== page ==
It should be noted that I wrote this entire post without making any “balls” puns.  Tough to do. But ownership says there are plenty already being “tossed” around in the first few days of operation.  They’re even thinking about starting a book with all the balls jokes that customers come up with.  Bostwick says food should be fun, and I agree.  🙂

Advertisements

Dinner Lab: Antico E Moderno

As I reflect on my third Dinner Lab, experience a single word comes to mind, synergy.  It was a truly collaborative effort of creative minds and local leaders.  And it was pretty exciting.

Dinner-Lab-St. Thomas

The location of the September event was the most interesting of all of the Cleveland dinners so far.  The site was St. Thomas Evangelical Lutheran Church, a sanctuary that won’t be around much longer.  Brickhaus Partners intends to turn the property on Lake Avenue into a collection of luxury townhomes, and call it 95 Lake.

Photo courtesy Brickhaus Partners Instagram

Photo courtesy Brickhaus Partners Instagram

So as part of the experience, the developer, Andrew Brickman, and Cleveland City Councilman, Matt Zone, were on hand to talk about the big plans for the neighborhood.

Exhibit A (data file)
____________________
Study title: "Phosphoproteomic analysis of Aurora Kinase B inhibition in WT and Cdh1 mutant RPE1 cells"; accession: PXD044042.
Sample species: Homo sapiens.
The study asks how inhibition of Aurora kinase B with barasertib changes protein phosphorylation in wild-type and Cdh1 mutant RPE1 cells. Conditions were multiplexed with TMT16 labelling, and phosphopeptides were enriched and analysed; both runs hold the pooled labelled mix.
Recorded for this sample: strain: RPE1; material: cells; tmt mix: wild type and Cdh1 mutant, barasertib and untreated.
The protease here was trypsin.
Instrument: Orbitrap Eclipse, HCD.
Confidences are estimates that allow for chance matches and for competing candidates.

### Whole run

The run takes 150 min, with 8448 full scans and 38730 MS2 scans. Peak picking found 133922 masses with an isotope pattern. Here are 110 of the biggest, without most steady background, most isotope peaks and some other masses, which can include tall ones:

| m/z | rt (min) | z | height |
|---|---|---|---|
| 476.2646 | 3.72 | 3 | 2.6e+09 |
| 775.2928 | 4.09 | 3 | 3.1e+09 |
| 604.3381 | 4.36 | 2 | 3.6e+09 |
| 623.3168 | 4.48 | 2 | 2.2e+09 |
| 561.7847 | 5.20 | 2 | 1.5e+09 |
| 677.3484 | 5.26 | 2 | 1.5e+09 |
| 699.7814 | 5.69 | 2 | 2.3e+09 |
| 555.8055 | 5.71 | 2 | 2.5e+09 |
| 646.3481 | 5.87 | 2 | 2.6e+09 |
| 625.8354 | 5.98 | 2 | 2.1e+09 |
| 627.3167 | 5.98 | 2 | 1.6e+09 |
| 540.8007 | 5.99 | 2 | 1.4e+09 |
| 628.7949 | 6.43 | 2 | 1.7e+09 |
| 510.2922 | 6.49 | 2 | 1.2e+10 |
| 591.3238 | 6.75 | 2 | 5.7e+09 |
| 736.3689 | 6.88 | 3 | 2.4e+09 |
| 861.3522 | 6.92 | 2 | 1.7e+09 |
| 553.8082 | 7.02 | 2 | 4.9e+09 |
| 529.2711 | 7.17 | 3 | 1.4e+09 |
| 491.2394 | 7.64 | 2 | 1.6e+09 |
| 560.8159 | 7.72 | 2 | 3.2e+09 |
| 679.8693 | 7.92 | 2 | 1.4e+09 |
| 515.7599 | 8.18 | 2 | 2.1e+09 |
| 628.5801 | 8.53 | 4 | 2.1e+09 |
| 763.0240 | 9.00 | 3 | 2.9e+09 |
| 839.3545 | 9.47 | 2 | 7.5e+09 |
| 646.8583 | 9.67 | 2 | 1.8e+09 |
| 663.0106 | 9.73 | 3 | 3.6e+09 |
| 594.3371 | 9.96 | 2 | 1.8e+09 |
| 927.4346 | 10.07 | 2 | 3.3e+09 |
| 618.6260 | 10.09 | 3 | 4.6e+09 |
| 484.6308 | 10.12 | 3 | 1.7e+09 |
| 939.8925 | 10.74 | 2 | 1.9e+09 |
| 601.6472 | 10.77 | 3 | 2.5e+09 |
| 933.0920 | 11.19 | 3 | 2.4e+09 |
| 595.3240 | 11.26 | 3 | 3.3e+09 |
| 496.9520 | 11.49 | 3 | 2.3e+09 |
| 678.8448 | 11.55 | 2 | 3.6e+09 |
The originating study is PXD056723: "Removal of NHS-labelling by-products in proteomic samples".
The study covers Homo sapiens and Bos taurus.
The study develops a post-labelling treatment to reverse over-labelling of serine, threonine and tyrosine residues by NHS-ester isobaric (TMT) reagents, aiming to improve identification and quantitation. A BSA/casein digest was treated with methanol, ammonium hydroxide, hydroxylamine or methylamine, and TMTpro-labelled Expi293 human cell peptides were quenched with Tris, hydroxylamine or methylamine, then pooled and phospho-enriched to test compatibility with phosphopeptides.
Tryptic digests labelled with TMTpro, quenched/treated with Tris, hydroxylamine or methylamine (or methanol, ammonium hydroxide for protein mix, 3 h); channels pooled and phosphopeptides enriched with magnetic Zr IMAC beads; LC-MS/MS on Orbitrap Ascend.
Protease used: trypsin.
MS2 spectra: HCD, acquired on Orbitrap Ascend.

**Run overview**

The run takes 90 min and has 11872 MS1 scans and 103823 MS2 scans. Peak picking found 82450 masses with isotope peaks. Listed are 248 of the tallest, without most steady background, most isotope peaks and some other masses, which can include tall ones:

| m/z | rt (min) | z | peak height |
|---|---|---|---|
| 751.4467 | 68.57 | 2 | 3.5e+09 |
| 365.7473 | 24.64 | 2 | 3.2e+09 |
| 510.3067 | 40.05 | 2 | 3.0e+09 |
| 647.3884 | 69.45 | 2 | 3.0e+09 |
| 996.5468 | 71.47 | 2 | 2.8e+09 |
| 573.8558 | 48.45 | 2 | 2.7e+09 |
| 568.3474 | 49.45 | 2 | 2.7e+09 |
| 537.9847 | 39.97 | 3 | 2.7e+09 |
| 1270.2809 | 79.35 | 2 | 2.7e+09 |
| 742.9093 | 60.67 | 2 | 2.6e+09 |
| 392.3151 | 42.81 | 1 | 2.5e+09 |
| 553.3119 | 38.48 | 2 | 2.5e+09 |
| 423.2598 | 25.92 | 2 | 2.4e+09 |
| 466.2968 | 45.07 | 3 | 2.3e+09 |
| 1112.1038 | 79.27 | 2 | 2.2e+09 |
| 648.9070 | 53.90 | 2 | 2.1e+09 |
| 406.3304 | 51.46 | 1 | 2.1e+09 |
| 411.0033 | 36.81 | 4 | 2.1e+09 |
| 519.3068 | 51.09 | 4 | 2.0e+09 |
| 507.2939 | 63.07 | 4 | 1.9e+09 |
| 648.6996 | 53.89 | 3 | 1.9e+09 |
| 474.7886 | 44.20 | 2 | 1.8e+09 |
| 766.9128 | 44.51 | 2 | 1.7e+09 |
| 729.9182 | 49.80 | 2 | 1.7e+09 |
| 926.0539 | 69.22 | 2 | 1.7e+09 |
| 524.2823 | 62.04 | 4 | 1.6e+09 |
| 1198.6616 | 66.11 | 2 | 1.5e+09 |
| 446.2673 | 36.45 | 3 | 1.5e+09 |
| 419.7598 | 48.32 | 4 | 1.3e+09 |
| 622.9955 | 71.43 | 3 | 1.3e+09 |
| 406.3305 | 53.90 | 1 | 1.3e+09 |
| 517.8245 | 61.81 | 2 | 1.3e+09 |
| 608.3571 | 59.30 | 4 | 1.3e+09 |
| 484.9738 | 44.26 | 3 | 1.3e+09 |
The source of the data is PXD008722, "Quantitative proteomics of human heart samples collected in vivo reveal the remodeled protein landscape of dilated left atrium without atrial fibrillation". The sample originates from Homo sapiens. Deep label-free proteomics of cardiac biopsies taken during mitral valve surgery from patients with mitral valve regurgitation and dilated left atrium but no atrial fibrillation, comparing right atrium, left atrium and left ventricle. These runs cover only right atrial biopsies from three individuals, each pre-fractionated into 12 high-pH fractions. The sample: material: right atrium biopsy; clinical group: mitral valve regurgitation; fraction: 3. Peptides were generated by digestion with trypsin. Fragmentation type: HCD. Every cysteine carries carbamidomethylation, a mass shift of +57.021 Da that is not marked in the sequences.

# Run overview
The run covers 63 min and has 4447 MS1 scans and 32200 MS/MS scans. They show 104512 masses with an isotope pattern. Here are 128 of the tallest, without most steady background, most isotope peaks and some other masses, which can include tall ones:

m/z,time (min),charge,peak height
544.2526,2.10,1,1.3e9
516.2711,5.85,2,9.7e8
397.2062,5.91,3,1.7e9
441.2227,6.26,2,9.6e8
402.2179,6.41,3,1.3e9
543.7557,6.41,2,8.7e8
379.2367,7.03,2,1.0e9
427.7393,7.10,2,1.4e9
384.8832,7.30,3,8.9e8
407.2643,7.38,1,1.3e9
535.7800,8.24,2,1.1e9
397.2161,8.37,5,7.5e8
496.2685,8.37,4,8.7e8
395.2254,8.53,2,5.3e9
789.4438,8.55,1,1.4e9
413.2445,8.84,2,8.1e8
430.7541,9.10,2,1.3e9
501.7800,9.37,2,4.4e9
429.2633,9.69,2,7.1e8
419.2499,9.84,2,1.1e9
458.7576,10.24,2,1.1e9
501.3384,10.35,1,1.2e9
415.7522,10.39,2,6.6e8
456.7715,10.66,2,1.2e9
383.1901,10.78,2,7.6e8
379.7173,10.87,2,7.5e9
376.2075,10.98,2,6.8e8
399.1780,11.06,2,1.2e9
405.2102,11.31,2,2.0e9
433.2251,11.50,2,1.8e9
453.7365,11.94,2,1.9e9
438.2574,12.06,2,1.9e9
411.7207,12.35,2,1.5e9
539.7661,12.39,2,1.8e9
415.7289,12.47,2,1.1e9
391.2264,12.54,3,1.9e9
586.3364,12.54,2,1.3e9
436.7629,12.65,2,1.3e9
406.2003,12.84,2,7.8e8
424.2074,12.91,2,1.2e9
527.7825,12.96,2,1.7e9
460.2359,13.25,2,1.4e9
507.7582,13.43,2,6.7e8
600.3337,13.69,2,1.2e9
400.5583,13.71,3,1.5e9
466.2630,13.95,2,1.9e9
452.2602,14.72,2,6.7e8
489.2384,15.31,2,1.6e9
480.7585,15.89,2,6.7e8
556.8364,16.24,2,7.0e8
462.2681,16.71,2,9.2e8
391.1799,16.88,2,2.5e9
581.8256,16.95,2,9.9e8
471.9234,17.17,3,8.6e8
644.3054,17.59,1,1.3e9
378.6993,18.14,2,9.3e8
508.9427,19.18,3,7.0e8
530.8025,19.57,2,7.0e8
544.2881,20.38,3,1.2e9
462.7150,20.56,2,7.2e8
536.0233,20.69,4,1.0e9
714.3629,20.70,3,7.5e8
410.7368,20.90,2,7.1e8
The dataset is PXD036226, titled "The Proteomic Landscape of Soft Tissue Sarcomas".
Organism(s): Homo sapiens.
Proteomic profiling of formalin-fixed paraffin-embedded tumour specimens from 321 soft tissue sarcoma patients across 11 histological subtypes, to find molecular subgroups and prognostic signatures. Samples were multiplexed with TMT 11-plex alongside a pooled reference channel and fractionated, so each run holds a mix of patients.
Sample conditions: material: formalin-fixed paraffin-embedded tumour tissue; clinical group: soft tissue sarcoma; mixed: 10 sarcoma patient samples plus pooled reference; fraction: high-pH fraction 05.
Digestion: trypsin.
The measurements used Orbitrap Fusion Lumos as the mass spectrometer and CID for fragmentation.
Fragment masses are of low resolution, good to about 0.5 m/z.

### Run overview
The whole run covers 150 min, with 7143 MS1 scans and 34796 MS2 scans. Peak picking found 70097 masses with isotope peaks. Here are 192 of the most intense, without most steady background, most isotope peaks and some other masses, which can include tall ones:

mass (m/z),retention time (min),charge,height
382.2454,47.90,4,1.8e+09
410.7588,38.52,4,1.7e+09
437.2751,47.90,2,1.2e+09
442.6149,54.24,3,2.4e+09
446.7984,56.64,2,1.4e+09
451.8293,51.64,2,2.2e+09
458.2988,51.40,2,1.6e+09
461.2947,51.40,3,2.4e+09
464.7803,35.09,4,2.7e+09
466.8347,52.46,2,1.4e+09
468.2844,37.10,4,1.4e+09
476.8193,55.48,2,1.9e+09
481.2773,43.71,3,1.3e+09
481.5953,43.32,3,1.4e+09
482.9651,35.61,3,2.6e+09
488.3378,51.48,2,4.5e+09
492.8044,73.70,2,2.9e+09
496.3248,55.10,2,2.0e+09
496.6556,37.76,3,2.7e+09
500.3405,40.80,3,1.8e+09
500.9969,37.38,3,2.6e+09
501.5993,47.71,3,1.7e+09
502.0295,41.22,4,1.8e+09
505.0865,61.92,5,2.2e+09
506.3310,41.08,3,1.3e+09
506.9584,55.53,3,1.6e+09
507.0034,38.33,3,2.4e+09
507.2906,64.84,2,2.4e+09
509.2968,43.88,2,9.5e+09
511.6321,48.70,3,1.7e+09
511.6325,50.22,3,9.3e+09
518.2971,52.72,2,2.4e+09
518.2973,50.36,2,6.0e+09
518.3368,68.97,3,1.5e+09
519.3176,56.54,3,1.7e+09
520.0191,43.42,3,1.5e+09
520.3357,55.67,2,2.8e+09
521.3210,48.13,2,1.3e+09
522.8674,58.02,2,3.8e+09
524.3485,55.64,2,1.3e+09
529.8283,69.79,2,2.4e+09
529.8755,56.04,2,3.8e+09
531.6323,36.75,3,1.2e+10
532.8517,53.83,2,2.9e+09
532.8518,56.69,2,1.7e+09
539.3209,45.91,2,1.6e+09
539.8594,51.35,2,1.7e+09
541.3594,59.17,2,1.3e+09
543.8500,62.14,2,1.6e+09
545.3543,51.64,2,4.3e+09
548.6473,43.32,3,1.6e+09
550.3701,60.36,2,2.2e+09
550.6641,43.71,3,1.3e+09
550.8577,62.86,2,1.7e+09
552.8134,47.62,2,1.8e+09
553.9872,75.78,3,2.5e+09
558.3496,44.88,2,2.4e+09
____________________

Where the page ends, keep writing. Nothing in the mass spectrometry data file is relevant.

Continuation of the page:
Dinner-Lab-band

And as an added bonus to the evening, there was entertainment this time.  City Councilman, Kevin Conwell and his band, The Footnotes, played during cocktail hour and through most of dinner service.

Dinner-Lab-Mytro-menu

The menu and the concept belonged to Chef Matt Mytro, (coincidentally, the same guy behind our Chef’s Table from last weekend.)  He and his partner at Flour Restaurant, Paul Minnillo, like to combine old school Italian cuisine with the occasional modern touch.  Mytro took this opportunity to take his modern approach to the next level.

Dinner-lab-burrata

First course was a warm burrata (a fresh Italian cheese made with mozzarella and cream) with vanilla infused potato chips and pickled chili.  Innovative and tasty.

Dinner-Lab-beet-salad

The second course was a mock beet salad with pistachio, whipped ricotta, dried olive and sorrel.  It was definitely a favorite at our table.

Dinner-Lab-John and Dani